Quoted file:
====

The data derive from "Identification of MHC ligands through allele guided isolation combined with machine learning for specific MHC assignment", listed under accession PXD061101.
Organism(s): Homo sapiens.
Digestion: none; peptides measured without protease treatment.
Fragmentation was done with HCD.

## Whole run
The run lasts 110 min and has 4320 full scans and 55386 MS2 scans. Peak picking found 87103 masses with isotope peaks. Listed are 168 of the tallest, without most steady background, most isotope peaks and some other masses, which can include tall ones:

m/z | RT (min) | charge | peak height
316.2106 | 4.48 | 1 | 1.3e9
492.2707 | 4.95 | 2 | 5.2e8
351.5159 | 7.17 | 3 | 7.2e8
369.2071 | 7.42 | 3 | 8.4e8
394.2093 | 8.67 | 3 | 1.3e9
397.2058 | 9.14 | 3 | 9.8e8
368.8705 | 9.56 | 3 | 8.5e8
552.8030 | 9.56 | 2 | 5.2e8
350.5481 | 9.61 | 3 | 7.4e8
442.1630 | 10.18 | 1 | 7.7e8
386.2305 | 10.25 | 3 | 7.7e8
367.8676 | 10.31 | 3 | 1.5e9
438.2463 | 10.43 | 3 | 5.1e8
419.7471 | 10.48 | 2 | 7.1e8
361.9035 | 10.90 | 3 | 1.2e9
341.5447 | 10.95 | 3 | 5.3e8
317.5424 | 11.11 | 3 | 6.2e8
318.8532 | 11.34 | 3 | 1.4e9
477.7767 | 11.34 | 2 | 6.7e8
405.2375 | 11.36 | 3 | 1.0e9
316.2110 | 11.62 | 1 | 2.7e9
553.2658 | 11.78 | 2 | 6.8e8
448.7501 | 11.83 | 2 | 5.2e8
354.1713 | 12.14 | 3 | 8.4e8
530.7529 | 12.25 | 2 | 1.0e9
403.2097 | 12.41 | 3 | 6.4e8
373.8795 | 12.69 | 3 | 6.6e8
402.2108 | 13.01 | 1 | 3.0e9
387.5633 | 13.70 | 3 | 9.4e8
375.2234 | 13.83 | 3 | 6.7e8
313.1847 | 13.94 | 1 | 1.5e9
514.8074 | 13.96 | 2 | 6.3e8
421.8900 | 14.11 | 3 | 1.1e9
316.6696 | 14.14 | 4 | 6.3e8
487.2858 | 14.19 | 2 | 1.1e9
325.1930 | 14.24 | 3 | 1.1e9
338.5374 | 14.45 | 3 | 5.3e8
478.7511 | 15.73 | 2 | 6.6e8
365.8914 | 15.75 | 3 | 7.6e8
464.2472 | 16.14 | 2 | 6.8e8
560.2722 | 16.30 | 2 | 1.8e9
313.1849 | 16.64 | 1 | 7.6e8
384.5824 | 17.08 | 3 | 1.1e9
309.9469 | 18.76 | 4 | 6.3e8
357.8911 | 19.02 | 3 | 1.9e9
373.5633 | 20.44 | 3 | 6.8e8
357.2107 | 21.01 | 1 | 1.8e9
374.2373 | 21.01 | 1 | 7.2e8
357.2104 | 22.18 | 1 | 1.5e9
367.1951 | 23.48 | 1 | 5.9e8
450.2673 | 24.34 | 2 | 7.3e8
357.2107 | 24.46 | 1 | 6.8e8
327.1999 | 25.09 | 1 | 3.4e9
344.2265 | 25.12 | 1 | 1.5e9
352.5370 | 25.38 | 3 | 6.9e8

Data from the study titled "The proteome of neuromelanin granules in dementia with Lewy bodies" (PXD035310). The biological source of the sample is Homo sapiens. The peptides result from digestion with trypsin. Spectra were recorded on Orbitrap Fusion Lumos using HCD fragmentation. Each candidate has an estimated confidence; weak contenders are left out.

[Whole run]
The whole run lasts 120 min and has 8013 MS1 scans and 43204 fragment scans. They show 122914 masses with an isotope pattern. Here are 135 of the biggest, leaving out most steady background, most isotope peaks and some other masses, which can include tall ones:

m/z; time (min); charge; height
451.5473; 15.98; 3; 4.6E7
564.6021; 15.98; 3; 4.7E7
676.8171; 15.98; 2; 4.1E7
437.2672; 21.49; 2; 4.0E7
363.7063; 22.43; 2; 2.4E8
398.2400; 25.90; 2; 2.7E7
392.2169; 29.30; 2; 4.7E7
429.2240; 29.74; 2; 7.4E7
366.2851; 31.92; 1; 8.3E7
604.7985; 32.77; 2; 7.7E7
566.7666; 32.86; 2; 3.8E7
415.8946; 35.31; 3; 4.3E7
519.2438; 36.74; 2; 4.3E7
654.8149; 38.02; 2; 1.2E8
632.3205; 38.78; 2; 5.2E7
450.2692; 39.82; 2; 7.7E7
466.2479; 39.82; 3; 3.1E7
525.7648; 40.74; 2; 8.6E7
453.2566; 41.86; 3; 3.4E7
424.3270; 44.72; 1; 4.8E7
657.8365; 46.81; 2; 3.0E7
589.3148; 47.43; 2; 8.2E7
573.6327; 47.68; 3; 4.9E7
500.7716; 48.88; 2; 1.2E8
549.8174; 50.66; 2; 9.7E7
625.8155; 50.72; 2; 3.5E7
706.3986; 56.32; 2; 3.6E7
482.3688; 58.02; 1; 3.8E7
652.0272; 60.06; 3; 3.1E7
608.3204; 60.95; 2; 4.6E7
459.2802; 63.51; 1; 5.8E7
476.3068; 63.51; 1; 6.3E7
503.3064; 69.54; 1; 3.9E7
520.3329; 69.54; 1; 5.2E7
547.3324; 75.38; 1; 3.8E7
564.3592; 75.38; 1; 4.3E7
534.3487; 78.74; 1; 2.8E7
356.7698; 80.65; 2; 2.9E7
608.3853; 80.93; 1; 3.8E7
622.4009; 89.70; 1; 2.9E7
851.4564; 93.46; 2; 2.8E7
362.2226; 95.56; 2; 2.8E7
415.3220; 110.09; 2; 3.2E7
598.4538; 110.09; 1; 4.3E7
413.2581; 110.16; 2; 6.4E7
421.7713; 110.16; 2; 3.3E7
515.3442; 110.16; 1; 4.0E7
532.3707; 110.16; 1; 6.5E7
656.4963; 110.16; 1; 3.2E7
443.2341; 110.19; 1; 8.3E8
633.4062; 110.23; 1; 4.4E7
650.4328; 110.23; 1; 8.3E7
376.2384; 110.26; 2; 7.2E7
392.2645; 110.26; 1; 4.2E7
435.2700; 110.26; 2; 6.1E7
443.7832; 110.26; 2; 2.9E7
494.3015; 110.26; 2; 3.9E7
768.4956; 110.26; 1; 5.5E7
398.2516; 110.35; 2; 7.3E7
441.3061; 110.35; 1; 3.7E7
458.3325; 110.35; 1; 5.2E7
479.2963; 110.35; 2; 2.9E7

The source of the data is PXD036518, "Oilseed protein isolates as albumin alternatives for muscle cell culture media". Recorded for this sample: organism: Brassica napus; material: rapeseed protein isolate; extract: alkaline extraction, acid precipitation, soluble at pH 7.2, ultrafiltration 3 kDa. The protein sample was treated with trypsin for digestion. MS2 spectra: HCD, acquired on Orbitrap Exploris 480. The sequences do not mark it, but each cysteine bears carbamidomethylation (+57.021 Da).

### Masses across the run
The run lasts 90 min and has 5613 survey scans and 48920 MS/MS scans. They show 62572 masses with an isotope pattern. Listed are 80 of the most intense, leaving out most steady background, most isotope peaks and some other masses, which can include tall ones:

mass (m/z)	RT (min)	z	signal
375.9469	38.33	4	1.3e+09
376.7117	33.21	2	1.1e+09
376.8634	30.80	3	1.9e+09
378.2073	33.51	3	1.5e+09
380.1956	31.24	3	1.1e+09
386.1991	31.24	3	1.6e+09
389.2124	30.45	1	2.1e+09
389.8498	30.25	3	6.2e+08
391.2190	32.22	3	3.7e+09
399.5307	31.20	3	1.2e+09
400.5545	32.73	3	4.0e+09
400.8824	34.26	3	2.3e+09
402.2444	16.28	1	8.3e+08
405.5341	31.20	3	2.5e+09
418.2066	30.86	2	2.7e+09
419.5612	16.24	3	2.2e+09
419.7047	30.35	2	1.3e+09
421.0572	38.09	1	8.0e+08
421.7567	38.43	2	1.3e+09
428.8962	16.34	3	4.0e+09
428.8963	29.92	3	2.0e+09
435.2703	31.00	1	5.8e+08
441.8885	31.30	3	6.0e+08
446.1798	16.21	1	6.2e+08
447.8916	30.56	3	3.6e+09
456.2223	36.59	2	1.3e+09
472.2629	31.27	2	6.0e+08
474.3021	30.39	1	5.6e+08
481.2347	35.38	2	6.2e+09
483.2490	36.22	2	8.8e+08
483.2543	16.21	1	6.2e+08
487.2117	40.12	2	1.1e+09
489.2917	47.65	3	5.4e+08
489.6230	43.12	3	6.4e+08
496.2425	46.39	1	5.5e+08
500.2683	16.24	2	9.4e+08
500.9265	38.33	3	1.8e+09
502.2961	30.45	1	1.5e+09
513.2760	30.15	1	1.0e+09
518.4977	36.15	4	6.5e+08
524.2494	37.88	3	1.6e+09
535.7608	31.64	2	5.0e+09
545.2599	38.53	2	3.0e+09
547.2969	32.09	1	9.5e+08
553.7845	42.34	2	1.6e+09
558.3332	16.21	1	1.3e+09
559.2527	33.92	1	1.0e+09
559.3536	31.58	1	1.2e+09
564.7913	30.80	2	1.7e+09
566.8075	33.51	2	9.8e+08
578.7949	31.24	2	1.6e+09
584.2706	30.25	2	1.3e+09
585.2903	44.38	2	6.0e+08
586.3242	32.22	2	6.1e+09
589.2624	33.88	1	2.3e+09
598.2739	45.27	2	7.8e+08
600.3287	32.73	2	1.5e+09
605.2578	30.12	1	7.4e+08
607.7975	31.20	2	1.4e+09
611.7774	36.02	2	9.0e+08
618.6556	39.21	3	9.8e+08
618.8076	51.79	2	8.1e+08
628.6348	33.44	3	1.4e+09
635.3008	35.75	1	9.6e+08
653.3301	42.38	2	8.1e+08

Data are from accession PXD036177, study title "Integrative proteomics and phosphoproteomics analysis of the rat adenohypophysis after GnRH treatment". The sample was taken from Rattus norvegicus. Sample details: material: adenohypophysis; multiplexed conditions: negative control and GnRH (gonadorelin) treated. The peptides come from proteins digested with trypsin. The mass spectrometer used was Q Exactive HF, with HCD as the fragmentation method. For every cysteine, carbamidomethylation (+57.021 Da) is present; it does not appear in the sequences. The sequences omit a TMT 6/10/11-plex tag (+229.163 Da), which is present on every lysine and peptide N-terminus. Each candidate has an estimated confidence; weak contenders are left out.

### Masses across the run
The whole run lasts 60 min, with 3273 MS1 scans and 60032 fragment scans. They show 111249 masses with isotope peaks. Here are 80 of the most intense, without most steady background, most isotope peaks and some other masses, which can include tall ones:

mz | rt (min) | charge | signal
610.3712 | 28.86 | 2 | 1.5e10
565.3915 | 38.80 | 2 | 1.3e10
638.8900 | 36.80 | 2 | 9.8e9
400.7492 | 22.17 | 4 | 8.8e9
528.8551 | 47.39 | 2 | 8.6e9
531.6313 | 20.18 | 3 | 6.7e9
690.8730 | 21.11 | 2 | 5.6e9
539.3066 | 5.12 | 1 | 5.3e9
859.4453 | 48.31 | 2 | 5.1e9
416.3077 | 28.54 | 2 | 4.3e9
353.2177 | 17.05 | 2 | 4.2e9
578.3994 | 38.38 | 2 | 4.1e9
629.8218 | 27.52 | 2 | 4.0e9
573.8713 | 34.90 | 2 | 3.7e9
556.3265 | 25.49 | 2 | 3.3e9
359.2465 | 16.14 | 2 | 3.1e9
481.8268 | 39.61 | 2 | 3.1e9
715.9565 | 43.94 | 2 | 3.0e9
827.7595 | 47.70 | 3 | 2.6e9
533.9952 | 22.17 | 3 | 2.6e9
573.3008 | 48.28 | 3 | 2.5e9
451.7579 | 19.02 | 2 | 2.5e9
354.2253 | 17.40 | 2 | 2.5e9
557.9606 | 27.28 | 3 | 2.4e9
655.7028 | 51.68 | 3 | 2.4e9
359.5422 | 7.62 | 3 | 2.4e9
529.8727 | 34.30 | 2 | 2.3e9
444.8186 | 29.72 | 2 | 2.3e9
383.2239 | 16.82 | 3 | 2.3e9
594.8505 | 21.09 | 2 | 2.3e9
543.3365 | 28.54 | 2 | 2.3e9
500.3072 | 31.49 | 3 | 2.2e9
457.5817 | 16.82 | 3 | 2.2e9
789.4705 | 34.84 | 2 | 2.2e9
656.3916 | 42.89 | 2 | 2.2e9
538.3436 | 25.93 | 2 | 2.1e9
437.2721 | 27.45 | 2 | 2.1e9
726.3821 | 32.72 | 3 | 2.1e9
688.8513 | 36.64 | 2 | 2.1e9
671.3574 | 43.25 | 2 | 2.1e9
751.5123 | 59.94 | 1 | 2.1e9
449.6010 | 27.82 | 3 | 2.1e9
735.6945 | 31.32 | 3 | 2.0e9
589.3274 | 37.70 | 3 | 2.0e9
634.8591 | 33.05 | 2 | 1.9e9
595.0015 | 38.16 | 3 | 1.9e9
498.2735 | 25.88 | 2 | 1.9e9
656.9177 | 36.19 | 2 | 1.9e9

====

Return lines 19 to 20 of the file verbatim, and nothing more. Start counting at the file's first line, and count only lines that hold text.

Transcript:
367.8676 | 10.31 | 3 | 1.5e9
438.2463 | 10.43 | 3 | 5.1e8